The more time I spent in Myanmar, the more I wanted to learn. It helped to have a great guide in Win Kyaw Zan. He taught me about four aspects of Bagan Life.
Bagan Life: Beauty
Thanakha. The young woman in the title image is wearing it on her face. She has just made a batch and is holding a container of it. Thanakha has beneficial effects on beauty, in that it:
a. acts as a natural sunscreen
b. removes wrinkles
c. cleans toxins from the skin
d. makes the pores smaller
e. keeps you young forever
Love it! Lots and lots of people in Myanmar wear thanakha: old, young, boys, girls. Here are some girls at a Temple in Bagan:
Thanakha is made from the Chinese box tree. The young woman in the title image is sitting in a trim, felled forest of box tree sticks. You can readily buy them in any market:
Bagan Life: Markets
Speaking of markets, everywhere in Myanmar they are fantastic. Lively and colorful. Fruits and veggies:
Dried fish, anyone?
I’ve already forgotten what’s in the baskets, below, but I like their sculptural qualities and fleshy textures:
Color, as I’ve said. Lots and lots of color.
Want to stop for lunch?
Much to love in this image: in the foreground the women at the lunch counter wearing thanakha, in the middle the female monk in her pink robe, and up above the signage with the Burmese alphabet next to the dresses hanging from the rafters.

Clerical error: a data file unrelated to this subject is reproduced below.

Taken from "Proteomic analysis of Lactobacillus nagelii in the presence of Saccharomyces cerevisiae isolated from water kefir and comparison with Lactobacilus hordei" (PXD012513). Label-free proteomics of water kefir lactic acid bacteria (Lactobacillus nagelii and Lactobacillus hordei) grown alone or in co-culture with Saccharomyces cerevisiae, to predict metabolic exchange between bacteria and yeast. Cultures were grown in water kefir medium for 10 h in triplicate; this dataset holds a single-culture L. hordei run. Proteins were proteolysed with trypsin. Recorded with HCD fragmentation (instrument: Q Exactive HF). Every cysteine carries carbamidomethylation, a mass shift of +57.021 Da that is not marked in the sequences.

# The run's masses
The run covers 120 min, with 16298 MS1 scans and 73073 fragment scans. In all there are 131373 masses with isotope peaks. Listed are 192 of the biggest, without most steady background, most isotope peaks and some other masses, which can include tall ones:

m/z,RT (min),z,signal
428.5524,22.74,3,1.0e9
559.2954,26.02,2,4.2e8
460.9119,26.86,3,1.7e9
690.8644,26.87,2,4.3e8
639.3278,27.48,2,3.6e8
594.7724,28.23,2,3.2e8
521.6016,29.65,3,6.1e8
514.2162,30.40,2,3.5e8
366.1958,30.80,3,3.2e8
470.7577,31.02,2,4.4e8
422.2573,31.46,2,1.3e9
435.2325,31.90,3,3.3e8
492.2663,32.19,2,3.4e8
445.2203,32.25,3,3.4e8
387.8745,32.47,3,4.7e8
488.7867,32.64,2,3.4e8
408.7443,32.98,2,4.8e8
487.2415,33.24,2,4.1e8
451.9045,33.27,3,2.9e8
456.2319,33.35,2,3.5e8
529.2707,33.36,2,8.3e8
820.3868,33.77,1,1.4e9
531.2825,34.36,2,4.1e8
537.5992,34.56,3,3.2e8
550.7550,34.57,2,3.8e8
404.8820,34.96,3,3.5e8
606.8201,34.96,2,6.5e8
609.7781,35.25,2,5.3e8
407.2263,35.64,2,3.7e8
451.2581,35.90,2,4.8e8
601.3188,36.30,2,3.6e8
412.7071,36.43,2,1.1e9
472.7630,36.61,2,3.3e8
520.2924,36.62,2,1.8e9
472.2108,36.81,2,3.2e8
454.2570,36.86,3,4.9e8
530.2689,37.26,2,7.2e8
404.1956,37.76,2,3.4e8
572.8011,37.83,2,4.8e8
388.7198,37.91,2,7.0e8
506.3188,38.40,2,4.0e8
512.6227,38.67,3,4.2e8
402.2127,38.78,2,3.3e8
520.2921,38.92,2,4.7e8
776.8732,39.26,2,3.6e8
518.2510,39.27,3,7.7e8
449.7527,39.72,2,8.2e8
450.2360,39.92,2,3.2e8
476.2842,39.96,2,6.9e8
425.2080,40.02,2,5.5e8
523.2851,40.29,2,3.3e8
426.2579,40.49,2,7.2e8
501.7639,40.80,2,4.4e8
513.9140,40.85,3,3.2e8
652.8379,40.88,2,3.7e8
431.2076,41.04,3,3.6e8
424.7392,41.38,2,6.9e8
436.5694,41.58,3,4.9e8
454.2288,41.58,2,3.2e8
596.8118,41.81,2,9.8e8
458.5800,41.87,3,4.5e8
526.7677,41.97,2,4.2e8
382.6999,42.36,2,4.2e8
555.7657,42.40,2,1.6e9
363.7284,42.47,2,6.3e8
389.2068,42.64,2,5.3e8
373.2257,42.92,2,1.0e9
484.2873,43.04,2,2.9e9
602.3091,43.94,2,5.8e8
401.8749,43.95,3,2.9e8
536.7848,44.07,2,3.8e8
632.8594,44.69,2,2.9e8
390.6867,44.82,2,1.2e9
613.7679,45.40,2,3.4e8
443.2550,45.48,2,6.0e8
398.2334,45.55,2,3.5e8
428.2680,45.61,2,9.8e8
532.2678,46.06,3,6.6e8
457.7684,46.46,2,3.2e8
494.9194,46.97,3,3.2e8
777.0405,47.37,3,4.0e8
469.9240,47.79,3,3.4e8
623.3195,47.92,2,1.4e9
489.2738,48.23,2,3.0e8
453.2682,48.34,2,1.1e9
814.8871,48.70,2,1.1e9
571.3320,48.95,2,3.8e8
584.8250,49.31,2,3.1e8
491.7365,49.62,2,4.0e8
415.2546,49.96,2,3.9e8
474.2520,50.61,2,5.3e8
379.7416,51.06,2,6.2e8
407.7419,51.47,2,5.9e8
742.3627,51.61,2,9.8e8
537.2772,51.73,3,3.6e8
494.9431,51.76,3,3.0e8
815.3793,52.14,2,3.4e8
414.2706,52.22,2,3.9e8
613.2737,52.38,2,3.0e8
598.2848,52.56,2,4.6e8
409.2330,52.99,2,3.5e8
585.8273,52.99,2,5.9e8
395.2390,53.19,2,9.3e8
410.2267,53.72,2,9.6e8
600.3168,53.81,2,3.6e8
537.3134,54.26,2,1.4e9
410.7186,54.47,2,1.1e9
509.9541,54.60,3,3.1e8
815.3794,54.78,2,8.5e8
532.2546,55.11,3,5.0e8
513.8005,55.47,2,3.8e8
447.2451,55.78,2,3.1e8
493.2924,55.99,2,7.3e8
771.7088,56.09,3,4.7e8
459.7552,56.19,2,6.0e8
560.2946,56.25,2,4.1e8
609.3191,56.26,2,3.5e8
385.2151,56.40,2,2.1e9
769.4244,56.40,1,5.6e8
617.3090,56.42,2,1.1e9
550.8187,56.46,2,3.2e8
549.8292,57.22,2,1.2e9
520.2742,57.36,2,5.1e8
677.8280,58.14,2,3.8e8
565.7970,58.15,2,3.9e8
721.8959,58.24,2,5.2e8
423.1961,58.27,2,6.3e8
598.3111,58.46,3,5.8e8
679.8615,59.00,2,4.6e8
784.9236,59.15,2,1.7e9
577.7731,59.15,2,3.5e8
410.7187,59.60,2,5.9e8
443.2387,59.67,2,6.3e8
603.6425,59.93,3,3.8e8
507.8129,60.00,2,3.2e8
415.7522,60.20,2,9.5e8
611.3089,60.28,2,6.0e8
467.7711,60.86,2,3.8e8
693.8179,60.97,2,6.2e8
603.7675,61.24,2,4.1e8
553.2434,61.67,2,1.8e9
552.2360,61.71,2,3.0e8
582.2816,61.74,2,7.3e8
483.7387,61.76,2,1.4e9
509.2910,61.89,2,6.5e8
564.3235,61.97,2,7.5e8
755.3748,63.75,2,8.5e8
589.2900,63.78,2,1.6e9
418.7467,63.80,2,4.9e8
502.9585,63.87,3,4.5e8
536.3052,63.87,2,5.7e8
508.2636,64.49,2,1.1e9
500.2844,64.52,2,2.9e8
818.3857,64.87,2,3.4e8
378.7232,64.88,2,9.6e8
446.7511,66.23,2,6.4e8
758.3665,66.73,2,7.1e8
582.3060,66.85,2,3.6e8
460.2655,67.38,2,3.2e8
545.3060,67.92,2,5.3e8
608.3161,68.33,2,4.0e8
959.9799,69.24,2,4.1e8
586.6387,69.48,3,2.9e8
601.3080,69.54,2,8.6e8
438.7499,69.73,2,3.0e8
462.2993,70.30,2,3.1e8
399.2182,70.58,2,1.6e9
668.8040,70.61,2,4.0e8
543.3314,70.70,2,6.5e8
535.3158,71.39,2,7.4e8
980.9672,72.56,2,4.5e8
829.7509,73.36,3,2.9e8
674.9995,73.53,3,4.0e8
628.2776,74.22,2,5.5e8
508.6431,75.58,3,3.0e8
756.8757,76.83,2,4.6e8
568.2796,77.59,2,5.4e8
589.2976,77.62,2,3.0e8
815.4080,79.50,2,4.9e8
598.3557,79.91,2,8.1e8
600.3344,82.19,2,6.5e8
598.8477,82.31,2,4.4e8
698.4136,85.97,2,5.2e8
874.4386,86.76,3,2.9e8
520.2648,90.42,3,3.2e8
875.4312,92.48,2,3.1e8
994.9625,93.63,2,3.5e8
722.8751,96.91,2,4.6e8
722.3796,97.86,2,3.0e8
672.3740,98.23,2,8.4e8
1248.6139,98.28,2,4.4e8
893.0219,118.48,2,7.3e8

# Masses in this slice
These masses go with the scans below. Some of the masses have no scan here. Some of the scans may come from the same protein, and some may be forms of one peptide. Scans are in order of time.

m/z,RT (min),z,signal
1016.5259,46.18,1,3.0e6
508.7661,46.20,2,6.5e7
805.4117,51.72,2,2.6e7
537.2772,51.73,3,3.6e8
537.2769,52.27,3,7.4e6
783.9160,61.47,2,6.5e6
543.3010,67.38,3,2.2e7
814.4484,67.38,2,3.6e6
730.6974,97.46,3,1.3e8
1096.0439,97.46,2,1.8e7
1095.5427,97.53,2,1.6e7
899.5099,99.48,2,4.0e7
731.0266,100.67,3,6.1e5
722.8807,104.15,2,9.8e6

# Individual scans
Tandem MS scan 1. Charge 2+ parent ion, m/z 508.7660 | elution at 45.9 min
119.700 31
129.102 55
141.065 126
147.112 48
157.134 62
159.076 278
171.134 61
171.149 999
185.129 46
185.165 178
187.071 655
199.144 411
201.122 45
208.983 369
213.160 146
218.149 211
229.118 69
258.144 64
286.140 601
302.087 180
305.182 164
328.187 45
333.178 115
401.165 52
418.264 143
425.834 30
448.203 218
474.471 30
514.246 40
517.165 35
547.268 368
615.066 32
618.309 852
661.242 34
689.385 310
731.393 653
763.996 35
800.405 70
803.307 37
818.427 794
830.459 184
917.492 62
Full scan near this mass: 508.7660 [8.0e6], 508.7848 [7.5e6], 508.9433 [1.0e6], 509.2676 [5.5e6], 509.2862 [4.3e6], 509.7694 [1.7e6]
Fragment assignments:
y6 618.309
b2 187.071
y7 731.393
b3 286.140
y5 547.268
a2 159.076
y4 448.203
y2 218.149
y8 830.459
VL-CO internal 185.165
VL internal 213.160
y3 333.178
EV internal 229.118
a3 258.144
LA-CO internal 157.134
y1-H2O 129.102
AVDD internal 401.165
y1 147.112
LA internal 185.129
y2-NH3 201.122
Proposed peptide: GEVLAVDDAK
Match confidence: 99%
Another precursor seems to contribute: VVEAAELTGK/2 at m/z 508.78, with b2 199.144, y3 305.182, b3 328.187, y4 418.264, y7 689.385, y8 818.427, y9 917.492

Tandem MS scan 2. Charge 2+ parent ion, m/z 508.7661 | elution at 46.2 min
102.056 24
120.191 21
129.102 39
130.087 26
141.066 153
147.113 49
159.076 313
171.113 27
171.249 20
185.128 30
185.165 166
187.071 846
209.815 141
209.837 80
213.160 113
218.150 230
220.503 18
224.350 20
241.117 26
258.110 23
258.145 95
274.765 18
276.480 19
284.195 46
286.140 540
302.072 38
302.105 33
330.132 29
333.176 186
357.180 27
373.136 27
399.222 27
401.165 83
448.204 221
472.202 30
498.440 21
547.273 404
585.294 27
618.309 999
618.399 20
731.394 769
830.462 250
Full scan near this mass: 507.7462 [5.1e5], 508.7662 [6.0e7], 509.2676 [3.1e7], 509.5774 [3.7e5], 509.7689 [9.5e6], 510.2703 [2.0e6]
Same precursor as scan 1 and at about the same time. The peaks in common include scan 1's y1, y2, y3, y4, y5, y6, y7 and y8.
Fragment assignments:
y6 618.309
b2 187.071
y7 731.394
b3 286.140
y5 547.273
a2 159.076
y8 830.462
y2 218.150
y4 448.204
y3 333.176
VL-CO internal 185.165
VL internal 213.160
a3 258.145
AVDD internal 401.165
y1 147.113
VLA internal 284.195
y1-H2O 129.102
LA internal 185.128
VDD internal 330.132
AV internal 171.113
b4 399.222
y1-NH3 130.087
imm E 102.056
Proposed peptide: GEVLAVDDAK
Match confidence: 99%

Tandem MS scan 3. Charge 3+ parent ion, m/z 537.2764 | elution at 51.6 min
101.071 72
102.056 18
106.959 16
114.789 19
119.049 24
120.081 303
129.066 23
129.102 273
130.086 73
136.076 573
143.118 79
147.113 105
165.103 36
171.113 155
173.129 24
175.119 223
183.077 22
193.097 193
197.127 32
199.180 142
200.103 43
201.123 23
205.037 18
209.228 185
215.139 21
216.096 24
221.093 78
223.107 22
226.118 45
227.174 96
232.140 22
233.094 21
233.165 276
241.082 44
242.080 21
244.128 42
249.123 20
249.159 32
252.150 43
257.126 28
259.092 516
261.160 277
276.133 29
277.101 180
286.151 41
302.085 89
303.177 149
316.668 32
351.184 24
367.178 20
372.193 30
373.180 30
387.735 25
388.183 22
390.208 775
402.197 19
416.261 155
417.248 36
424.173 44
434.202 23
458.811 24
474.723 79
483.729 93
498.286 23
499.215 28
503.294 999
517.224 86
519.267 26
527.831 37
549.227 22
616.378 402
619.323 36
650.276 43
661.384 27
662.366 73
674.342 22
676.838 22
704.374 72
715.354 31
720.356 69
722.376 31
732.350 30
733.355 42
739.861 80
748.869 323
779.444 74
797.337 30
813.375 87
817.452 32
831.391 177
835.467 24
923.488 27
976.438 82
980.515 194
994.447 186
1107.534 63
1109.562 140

Bagan Life: The Village
Bagan, with its 4444 pagodas and temples and Buddha images, is tourist town. It has kept local arts and crafts alive.
I like lacquerware and so was happy to visit a family enterprise of long-standing duration:
Everyone has a job to do:
And now for their treasure trove:
I bought bowls and bangles and will give them to friends in Romania. I will keep for myself a pretty little bowl:
The houses in town are spacious and well kept:
The kitchen is always separate:
The yards are big:
And the streets are wide:
Bagan Life: The Ayeyarwady River
Bagan has enjoyed centuries of civilization, sprawling along on the east side of an impressive river.
Ayeyar means ‘big’ and wady means ‘river.’ In case you’re thinking the name lacks imagination, I’ll mention that Mississippi means ‘big river’ in the Algonquin language Ojibwa < misi ‘great’ + ziibi ‘river.’ In some versions of the Burman word, the name comes out as Irrawaddy.
One of the treats is a sunset spin on the river. Here is Win to the side of our boat:
And here I am, looking ridiculously happy with myself, as I fancy puffing on a cheroot:
Win looks more respectable:
I’ll leave you with this:
This post was written by Julie Tetel Andresen